It was my wise husband who adamantly said it. Because I trust that he pretty much always knows best and he had authority on the subject, we decided to keep life as normal as possible for our kids during my 10 month journey through diagnosis and treatment. At the age of nine, Blake lived through the suffering and loss of his dad, Harry to stage 4 Melanoma. We joke that he is often emotion-less. I know it is there, but he is just not one to express it easily. So when he expressed emotion about our kids being spared our emotion about what could and was happening, I determinedly surrendered to the plan. Throughout the day, we would wear a smile and carry on with life as it was previously programmed. At night, we’d fall into bed, pour out our concerns to one another and God and figure out who would wear a painted smile for us and take our kids to wherever they needed to be the next day. It may sound fake but our kids were 3 y.o. and 1.5 y.o. at the time. We hadn’t really talked about death much yet and what they really needed to be thinking about was how long til their next snack, what toy they would play with that day, or what friend they might get to see.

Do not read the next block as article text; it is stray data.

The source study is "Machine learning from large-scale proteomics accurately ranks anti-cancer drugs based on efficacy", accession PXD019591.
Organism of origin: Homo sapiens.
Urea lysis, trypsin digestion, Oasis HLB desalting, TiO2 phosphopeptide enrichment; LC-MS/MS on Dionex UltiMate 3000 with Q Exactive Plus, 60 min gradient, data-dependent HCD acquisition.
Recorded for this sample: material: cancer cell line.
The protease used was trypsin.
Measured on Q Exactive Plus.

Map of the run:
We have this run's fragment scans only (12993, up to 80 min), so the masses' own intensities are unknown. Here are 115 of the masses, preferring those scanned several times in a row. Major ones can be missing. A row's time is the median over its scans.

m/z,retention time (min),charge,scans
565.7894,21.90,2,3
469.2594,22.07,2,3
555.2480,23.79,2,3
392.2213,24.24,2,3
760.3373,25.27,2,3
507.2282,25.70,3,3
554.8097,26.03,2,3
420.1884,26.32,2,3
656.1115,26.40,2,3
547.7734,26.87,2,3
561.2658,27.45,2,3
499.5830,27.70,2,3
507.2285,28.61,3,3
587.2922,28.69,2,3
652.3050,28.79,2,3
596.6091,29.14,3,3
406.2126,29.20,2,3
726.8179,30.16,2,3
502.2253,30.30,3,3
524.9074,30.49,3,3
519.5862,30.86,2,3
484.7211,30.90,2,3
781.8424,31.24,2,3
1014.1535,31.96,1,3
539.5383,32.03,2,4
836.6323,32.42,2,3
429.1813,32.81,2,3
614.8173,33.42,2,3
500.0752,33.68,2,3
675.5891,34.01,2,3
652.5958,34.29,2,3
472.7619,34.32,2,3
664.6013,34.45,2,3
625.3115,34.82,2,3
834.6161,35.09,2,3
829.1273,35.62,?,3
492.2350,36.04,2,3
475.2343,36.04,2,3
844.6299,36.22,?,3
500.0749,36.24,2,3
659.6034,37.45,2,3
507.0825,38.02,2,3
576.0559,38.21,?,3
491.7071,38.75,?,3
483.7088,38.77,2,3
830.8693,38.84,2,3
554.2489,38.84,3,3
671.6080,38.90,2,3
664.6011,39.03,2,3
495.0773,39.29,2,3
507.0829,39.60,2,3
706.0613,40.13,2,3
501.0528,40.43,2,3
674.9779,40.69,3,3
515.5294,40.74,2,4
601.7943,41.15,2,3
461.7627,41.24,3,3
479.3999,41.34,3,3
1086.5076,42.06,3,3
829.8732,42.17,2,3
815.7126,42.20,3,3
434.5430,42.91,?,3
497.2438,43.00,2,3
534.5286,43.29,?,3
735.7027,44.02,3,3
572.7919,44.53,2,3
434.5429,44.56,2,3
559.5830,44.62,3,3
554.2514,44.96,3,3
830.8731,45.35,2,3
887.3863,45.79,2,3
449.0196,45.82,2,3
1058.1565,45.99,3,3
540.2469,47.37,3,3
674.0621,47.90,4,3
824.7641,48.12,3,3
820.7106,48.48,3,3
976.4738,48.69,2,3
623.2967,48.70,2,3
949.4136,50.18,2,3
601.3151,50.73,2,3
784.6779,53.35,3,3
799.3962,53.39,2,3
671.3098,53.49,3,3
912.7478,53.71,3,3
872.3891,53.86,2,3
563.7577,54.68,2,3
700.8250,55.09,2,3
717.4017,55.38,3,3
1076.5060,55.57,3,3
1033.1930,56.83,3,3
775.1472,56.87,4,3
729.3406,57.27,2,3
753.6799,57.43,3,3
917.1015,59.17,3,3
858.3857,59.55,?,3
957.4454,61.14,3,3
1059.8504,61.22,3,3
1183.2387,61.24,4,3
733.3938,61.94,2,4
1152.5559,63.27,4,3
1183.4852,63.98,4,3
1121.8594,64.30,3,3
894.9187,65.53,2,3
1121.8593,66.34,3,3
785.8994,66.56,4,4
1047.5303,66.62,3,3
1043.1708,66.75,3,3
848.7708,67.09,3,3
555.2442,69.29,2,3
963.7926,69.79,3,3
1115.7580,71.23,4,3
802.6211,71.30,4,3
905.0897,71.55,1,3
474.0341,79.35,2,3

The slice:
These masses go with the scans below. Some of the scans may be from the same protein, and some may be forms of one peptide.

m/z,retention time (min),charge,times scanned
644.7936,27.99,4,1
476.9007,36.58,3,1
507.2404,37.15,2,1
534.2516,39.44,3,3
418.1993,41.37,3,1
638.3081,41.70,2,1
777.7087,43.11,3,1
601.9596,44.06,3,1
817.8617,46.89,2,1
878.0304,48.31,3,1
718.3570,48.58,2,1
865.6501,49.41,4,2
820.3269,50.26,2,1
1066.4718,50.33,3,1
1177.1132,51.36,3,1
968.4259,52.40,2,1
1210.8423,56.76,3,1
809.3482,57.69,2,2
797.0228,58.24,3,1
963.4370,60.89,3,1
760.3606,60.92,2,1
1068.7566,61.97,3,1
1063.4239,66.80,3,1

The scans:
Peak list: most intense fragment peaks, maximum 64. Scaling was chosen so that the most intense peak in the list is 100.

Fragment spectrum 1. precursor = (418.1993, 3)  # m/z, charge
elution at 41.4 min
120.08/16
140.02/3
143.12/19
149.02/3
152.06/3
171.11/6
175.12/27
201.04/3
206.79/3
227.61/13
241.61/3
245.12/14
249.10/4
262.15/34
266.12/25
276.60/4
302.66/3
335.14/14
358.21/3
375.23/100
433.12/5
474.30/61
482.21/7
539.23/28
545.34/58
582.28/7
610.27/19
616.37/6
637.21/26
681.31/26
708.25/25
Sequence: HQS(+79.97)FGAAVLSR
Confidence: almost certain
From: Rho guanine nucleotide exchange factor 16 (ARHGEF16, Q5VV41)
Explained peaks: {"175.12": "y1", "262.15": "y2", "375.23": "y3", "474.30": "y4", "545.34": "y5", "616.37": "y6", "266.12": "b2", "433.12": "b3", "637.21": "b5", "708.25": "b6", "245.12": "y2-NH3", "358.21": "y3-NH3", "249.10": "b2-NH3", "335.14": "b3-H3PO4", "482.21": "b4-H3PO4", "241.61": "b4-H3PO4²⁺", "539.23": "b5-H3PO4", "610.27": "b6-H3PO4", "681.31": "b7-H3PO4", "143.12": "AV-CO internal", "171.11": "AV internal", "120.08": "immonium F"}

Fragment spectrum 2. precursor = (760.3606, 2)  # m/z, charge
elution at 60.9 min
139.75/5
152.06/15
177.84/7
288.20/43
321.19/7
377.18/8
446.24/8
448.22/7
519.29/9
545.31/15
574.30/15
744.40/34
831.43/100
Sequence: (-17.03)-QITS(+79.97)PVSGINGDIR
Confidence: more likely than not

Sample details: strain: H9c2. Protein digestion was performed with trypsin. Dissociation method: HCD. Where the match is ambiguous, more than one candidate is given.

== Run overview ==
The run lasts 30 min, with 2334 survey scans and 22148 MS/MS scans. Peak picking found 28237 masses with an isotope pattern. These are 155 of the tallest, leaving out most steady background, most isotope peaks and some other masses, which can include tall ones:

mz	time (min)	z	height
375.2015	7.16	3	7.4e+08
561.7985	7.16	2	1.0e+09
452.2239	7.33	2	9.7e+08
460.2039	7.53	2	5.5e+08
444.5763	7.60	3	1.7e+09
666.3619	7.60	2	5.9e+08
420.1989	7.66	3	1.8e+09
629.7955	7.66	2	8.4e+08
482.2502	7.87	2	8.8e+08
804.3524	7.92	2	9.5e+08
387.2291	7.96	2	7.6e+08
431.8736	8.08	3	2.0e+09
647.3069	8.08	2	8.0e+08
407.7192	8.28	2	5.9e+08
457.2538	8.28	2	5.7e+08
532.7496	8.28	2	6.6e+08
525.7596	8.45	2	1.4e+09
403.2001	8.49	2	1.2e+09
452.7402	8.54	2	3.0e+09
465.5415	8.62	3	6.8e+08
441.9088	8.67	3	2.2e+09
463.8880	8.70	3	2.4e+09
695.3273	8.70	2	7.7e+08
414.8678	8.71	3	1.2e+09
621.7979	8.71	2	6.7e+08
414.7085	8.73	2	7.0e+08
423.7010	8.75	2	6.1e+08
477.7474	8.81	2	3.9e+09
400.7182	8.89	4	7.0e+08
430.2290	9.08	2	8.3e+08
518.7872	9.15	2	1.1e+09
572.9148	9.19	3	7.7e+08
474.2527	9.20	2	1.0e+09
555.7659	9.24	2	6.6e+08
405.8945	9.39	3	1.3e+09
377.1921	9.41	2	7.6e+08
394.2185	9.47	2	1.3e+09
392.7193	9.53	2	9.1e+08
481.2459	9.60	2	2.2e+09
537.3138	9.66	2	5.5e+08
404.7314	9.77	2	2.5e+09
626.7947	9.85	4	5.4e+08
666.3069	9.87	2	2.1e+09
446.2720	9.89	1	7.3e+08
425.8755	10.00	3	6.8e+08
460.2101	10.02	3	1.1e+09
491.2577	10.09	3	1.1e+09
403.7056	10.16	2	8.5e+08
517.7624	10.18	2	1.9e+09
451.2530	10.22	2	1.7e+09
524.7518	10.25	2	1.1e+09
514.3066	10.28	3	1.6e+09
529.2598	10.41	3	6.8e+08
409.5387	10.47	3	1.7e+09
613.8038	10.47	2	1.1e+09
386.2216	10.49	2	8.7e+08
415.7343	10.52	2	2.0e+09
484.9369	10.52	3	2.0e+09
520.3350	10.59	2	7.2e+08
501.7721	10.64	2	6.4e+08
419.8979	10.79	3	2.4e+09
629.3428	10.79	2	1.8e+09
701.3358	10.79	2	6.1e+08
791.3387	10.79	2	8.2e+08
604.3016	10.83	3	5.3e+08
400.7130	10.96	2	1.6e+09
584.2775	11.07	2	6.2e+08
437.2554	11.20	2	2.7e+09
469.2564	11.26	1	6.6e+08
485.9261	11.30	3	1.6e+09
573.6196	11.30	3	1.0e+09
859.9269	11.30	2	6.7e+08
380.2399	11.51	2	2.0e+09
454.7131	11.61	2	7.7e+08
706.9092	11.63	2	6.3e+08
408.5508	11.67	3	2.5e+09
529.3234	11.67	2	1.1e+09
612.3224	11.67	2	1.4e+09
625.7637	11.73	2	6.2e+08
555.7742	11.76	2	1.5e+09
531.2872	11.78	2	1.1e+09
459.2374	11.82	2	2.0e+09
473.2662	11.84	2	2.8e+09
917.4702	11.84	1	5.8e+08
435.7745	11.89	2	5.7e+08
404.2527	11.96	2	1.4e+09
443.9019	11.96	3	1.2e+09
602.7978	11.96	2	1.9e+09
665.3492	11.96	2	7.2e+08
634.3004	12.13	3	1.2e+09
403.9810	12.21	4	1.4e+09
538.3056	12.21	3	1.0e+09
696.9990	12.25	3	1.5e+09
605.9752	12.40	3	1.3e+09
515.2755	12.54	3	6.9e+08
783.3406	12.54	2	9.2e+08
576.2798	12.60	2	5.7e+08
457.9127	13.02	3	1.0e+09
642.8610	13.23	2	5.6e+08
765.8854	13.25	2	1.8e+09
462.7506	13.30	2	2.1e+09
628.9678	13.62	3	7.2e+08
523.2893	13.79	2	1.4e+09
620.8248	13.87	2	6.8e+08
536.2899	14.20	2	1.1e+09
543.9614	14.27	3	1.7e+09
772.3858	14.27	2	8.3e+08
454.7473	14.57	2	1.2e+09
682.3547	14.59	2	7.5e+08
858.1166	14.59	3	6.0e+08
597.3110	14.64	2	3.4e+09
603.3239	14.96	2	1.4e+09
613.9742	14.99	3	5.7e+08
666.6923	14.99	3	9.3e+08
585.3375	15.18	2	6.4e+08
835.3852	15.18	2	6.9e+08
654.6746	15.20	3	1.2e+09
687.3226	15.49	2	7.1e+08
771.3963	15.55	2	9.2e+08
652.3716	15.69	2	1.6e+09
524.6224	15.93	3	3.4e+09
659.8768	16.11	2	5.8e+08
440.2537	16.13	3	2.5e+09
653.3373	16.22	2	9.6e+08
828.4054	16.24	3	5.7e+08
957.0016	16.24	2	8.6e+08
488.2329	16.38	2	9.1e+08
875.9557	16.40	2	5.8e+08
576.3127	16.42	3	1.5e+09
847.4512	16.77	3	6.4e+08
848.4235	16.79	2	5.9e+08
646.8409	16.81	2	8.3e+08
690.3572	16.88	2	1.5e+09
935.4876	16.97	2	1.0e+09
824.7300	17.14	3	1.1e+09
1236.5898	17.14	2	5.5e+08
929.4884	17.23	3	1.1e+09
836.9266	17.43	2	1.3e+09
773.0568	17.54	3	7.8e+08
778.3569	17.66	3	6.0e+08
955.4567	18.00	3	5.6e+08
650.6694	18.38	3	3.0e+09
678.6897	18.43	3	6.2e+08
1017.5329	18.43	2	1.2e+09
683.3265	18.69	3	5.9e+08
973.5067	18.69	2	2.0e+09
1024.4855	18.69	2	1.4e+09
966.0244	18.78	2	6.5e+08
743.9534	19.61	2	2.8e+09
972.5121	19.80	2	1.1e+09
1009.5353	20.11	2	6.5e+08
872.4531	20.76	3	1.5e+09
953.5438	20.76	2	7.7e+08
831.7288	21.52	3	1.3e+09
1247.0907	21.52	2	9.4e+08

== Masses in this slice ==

The decisions about how to handle cancer/illness/death with kids is a personal one and depends a lot on their ages. I am certainly not an authority on it. However, I am confident that kids find security in routine. My mom and my friends were our greatest help when it came to maintaining routine. My mom would make sure our son always made it to preschool on his scheduled days. For the rest of the days that my husband was working, there was a calendar on which my friends had signed up to come help me care for my kids. They often became play dates with my friends’ kids (as long as everyone was healthy) which was a great distraction.
You may be in the midst of your own mom-ing and chuckle at the thought of any art being created in your home right now. Understand that nurturing your kids is one of the greatest masterpieces we can ever create. If your warrior friend has young kids she is going to struggle to find the energy for her own mom art. Perhaps you have a little in reserves to offer that will help maintain routine for her kids and keep the art going.
[…] Day 4: Keep Life Normal For Her Kids […]